Douglas died on May 8, 2016. He earned his bachelor’s degree in history at K and spent most of his life in St. Louis, Michigan, where he taught history and coached basketball and football. He started his teaching career at Saranac High School, where he coached all sports and served as the athletic director. Doug was a track and field starter official for 40 years and also was an active referee/official for football, cross country and volleyball. He and his wife Julia were married for 49 years until her death in 2003. Doug loved spending time with his grandchildren and especially loved watching them in their school activities.
Walter died on August 5, 2015. He matriculated to K from Vicksburg (Mich.) High School. He earned his degree in biology and was deeply involved in theatre productions on campus. After graduation he attended Yale School of Drama for a year. On June 2, 1963, he married Lela Davis in Vicksburg. Walter followed his love of theatre as a freelance theatre director his entire career. He directed more than 100 plays in his lifetime and acted in many as well. He also was a founding member of the Festival Playhouse at Kalamazoo College. He was a true liberal arts spirit with many varied interests. He was a member of the National Association of Watch and Clock Collectors and the American Conifer Society. He was a loving husband, father and grandfather blessed with a very curious mind and insatiable love of the arts. Walter is survived by Lela, his wife of 52 years, their three children and two grandchildren.
Jack died on April 9, 2016. At K he majored in mathematics and studied abroad in Muenster, Germany. He later earned master’s degrees from Purdue University and George Washington University. He started his career with the Department of Commerce in Washington, D.C. and served his country as a scientist. In 1985 he left the government to work for General Electric in King of Prussia, Pennsylvania. He loved his work and was sad to retire when he was diagnosed with cancer in late 2013. During the course of his life, Jack wore many hats. He taught Sunday school for adults, he worked with the Boy Scouts as a troop leader for many years, and he coached his children’s many soccer teams even though he had never played it himself. He loved to be outdoors–gardening in the yard was a great pastime–and he loved to travel, returning to Muenster many years after study abroad to share that experience with his wife of 50 years, Helen, and friends. He had an insatiable desire to keep learning, and he loved to read. He is survived by his wife and their two children and one grandchild.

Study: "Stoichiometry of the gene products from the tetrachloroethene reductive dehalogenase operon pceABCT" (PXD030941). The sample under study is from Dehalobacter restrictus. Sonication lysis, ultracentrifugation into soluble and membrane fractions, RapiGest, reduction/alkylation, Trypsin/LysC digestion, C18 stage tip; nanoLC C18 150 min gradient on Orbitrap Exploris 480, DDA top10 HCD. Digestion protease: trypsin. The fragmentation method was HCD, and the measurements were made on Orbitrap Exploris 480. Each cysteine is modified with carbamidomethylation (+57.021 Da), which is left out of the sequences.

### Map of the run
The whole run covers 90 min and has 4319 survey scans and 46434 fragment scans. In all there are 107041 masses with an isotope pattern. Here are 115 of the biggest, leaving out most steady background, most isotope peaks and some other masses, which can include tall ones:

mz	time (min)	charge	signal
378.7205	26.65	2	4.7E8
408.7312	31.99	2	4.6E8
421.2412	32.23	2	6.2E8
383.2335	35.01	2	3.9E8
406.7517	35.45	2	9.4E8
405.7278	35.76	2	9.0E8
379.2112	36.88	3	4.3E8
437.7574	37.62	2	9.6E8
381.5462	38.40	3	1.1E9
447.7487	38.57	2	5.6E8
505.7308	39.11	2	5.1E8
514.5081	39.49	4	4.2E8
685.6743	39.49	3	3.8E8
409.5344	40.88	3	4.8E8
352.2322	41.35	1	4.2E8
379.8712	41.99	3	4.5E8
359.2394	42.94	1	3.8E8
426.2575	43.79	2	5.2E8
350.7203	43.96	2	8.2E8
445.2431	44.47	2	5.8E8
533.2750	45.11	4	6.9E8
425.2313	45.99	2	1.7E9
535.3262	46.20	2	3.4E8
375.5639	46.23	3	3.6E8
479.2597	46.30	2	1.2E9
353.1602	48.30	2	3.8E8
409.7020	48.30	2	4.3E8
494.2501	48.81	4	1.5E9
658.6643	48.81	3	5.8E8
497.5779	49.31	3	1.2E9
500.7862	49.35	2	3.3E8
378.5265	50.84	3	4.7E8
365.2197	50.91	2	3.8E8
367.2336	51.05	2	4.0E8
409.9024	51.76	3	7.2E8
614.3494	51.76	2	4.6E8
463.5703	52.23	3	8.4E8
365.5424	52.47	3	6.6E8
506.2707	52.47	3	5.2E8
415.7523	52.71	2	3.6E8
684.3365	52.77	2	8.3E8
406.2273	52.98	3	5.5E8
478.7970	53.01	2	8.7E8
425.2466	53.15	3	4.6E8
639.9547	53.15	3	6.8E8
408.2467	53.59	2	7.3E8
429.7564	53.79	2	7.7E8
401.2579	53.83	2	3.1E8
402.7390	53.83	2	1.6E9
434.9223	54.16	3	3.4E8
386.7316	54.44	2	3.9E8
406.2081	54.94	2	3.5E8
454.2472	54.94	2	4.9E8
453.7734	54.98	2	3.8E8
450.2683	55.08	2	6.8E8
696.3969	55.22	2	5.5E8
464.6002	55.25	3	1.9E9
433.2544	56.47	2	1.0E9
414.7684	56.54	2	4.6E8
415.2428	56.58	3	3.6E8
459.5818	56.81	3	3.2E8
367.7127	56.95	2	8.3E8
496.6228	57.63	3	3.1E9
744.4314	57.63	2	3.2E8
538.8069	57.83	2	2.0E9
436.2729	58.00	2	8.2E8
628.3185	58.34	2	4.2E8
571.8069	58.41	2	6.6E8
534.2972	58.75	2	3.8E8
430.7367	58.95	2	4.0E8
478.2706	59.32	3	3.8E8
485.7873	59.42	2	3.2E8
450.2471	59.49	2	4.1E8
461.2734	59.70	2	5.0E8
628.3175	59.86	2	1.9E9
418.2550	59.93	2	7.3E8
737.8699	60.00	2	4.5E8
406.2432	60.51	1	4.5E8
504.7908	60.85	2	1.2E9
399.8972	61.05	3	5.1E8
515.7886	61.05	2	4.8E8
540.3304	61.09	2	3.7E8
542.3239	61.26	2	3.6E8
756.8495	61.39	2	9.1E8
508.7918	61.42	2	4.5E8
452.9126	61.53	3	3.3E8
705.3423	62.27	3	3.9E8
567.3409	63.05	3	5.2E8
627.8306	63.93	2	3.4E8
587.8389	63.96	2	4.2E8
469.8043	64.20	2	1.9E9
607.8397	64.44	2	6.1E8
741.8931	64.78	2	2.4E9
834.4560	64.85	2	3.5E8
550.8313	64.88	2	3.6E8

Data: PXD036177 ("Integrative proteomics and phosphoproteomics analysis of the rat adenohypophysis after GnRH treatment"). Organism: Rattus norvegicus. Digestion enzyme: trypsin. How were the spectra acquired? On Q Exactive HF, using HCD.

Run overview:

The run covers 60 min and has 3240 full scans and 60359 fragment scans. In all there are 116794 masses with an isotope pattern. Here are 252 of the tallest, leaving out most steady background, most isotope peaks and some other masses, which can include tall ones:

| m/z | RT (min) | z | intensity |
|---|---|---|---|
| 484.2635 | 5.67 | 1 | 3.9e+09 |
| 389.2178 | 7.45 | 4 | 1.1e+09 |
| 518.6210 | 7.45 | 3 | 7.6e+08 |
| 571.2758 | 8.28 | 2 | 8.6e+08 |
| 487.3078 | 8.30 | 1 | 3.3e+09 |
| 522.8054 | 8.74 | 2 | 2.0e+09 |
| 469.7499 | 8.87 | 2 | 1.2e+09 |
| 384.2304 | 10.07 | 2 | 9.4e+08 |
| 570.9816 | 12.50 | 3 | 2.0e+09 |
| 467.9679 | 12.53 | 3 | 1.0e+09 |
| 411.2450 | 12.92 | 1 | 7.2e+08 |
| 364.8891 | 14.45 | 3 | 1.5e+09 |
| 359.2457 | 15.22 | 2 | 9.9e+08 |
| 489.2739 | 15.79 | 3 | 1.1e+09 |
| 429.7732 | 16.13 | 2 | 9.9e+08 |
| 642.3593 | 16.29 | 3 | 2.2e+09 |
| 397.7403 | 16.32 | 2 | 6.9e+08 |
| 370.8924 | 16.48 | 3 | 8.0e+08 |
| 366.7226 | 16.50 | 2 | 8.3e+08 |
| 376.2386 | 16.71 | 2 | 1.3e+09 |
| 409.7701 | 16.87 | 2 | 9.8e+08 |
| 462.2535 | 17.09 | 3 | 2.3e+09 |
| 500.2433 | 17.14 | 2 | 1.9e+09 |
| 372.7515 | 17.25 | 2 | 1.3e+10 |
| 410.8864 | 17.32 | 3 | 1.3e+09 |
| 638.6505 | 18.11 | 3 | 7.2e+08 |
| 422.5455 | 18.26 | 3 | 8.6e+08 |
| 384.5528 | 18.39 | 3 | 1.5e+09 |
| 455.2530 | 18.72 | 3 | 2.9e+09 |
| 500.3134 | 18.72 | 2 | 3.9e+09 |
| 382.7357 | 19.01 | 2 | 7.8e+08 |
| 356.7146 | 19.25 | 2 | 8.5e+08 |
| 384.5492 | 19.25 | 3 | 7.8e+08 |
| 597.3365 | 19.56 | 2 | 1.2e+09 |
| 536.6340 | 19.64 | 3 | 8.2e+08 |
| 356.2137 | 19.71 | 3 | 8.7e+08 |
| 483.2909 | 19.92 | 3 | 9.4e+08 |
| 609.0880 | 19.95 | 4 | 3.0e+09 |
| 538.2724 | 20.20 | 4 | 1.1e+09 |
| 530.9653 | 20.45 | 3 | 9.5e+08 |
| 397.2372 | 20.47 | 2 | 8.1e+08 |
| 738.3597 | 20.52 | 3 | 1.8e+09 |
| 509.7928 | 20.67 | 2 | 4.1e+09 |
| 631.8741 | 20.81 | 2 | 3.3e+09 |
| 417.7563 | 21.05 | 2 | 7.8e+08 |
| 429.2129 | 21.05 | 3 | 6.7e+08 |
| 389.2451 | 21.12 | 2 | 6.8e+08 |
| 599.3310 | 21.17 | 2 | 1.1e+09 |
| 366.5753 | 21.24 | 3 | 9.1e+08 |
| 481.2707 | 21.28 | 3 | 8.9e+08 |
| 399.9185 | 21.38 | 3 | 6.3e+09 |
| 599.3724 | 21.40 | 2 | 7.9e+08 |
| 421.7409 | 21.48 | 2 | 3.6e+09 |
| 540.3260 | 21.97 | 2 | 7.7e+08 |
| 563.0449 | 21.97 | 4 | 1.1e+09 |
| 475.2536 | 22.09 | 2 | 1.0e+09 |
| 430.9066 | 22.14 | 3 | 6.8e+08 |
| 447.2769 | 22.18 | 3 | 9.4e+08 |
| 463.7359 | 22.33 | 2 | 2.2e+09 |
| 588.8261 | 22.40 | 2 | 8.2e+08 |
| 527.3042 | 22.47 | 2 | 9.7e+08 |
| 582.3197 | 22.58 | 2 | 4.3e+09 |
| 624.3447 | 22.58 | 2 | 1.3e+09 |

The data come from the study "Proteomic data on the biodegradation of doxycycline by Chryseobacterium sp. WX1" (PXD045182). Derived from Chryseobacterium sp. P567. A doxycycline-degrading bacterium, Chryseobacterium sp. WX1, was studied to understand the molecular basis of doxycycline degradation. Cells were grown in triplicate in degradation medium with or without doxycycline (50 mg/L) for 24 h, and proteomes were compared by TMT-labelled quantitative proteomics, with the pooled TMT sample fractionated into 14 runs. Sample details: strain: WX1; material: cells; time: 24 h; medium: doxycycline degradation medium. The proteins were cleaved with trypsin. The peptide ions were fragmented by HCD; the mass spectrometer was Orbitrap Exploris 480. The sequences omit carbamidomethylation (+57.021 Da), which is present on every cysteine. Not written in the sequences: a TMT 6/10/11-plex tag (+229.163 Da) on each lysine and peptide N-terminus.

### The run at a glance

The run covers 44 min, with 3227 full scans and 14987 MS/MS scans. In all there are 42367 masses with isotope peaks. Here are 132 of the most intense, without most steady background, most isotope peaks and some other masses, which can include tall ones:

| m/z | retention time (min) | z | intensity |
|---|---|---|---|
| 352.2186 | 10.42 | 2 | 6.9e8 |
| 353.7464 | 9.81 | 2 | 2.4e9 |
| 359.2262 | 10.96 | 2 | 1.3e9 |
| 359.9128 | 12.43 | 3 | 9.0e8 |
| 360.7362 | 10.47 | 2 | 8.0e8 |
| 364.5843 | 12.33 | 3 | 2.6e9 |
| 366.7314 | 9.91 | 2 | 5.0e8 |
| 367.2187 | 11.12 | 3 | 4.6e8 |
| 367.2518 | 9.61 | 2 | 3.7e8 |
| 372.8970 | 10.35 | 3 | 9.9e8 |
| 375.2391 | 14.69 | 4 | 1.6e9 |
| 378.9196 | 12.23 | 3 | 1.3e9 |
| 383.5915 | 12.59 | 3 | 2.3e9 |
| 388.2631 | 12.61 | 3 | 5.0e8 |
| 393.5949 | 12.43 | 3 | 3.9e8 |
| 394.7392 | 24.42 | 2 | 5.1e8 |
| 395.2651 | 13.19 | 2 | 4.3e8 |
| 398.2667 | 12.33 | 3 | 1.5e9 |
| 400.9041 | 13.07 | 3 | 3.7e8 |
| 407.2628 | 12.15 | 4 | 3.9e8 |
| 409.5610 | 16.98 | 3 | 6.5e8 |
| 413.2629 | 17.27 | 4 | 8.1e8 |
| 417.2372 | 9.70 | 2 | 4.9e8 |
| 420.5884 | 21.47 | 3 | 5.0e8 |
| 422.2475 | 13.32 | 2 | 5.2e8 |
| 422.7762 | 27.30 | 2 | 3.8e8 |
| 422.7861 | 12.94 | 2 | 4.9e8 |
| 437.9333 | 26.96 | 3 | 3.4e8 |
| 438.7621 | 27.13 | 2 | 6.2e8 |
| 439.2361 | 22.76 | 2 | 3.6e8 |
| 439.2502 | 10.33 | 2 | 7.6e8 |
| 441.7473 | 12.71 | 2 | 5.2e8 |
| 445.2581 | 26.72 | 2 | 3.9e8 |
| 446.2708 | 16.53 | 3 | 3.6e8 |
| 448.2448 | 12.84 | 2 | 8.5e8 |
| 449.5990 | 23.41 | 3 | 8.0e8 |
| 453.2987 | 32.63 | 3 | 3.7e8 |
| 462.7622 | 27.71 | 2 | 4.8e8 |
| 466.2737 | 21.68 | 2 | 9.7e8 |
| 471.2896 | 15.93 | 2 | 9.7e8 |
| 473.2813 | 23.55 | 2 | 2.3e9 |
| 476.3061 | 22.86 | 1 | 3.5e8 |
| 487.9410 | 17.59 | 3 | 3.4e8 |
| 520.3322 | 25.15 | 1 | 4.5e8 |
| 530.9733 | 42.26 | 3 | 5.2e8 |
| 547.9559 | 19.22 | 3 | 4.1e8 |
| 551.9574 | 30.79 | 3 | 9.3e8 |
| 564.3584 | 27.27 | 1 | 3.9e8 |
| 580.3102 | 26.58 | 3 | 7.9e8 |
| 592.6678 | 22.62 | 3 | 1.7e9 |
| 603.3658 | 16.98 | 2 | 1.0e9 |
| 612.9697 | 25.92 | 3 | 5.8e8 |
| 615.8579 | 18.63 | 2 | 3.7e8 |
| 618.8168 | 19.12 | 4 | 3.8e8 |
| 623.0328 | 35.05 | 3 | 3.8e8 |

Patricia died on February 25, 2016. She was 66 years old. At K she earned her degree in German and studied abroad in Bonn, Germany. After graduating she enjoyed a 43-year career in the Portage (Mich.) Public Schools, where she taught German, history and social studies. She retired in 2015. Pat enjoyed knitting and was an avid sports fan. She loved the “Mike and Mike” television/radio program and would record it every day to watch when she got home. She was a strong supporter of Kalamazoo College and a former student and dear friend of Joe Fugate, professor emeritus of German and former director of the foreign study program.
Tom died on March 6, 2016. At K he earned his bachelor’s degree in economics with a concentration in African studies. He studied abroad in Sierra Leone, and he traveled extensively throughout North and West Africa while there. He later completed a master’s degree at Western Michigan University in counseling and student personnel (post-secondary). A dedicated advisor and administrator, Tom spent his professional career guiding students at Kalamazoo College for ten years and then at Swarthmore College in Pennsylvania, where he served as director of career services, for 18 years.
In 1972 Tom volunteered to serve in West Africa with the U.S. Peace Corps and he assisted farmers with grain storage in Dahomey (now Benin). The Peace Corps experience reinforced his belief in service to others, the innate goodness of people, and the importance of experiential education. That legacy lasted a lifetime, as did the impact of a life-threatening tropical parasite in 1974, which forced his evacuation to an Army Hospital in West Germany and later to Walter Reed Hospital and the National Institutes of Health in Bethesda, Maryland. Tom confronted his many health challenges with a gentle strength over the decades, but his heart finally failed him. He is survived by his wife, their two children and three grandchildren.
Wendy died on March 11, 2016. At K she earned her B.A. in psychology and studied abroad in Hannover, Germany. She completed a master’s degree in counseling psychology from Western Michigan University in 1985. Wendy was employed as a counselor for many years with the Center for Life Management in Derry, N.H., and was most recently employed with the Counseling Center of Nashua, N.H. She loved hiking and was a member of the Appalachian Mountain Club. She also enjoyed reading and Contra dancing and was an active member of the Unitarian Universalist Church of Manchester N.H. Wendy is survived by her son and daughter and granddaughter. She was predeceased by her husband in 2008.
Mary died on February 24, 2016. She was 96 years old. She was born and grew up in Ontario, Canada, and was a long-time resident of Paris, Ontario. She earned her B.A. at Queen’s University (Kingston, Ontario), her M.A. at Radcliffe College (Cambridge, Mass.) and her Ph.D. at the University of Minnesota (Minneapolis). She taught at a number of colleges and universities in the United States and Canada. She served as an assistant professor of psychology and professor of psychology at K from 1961 to 1972.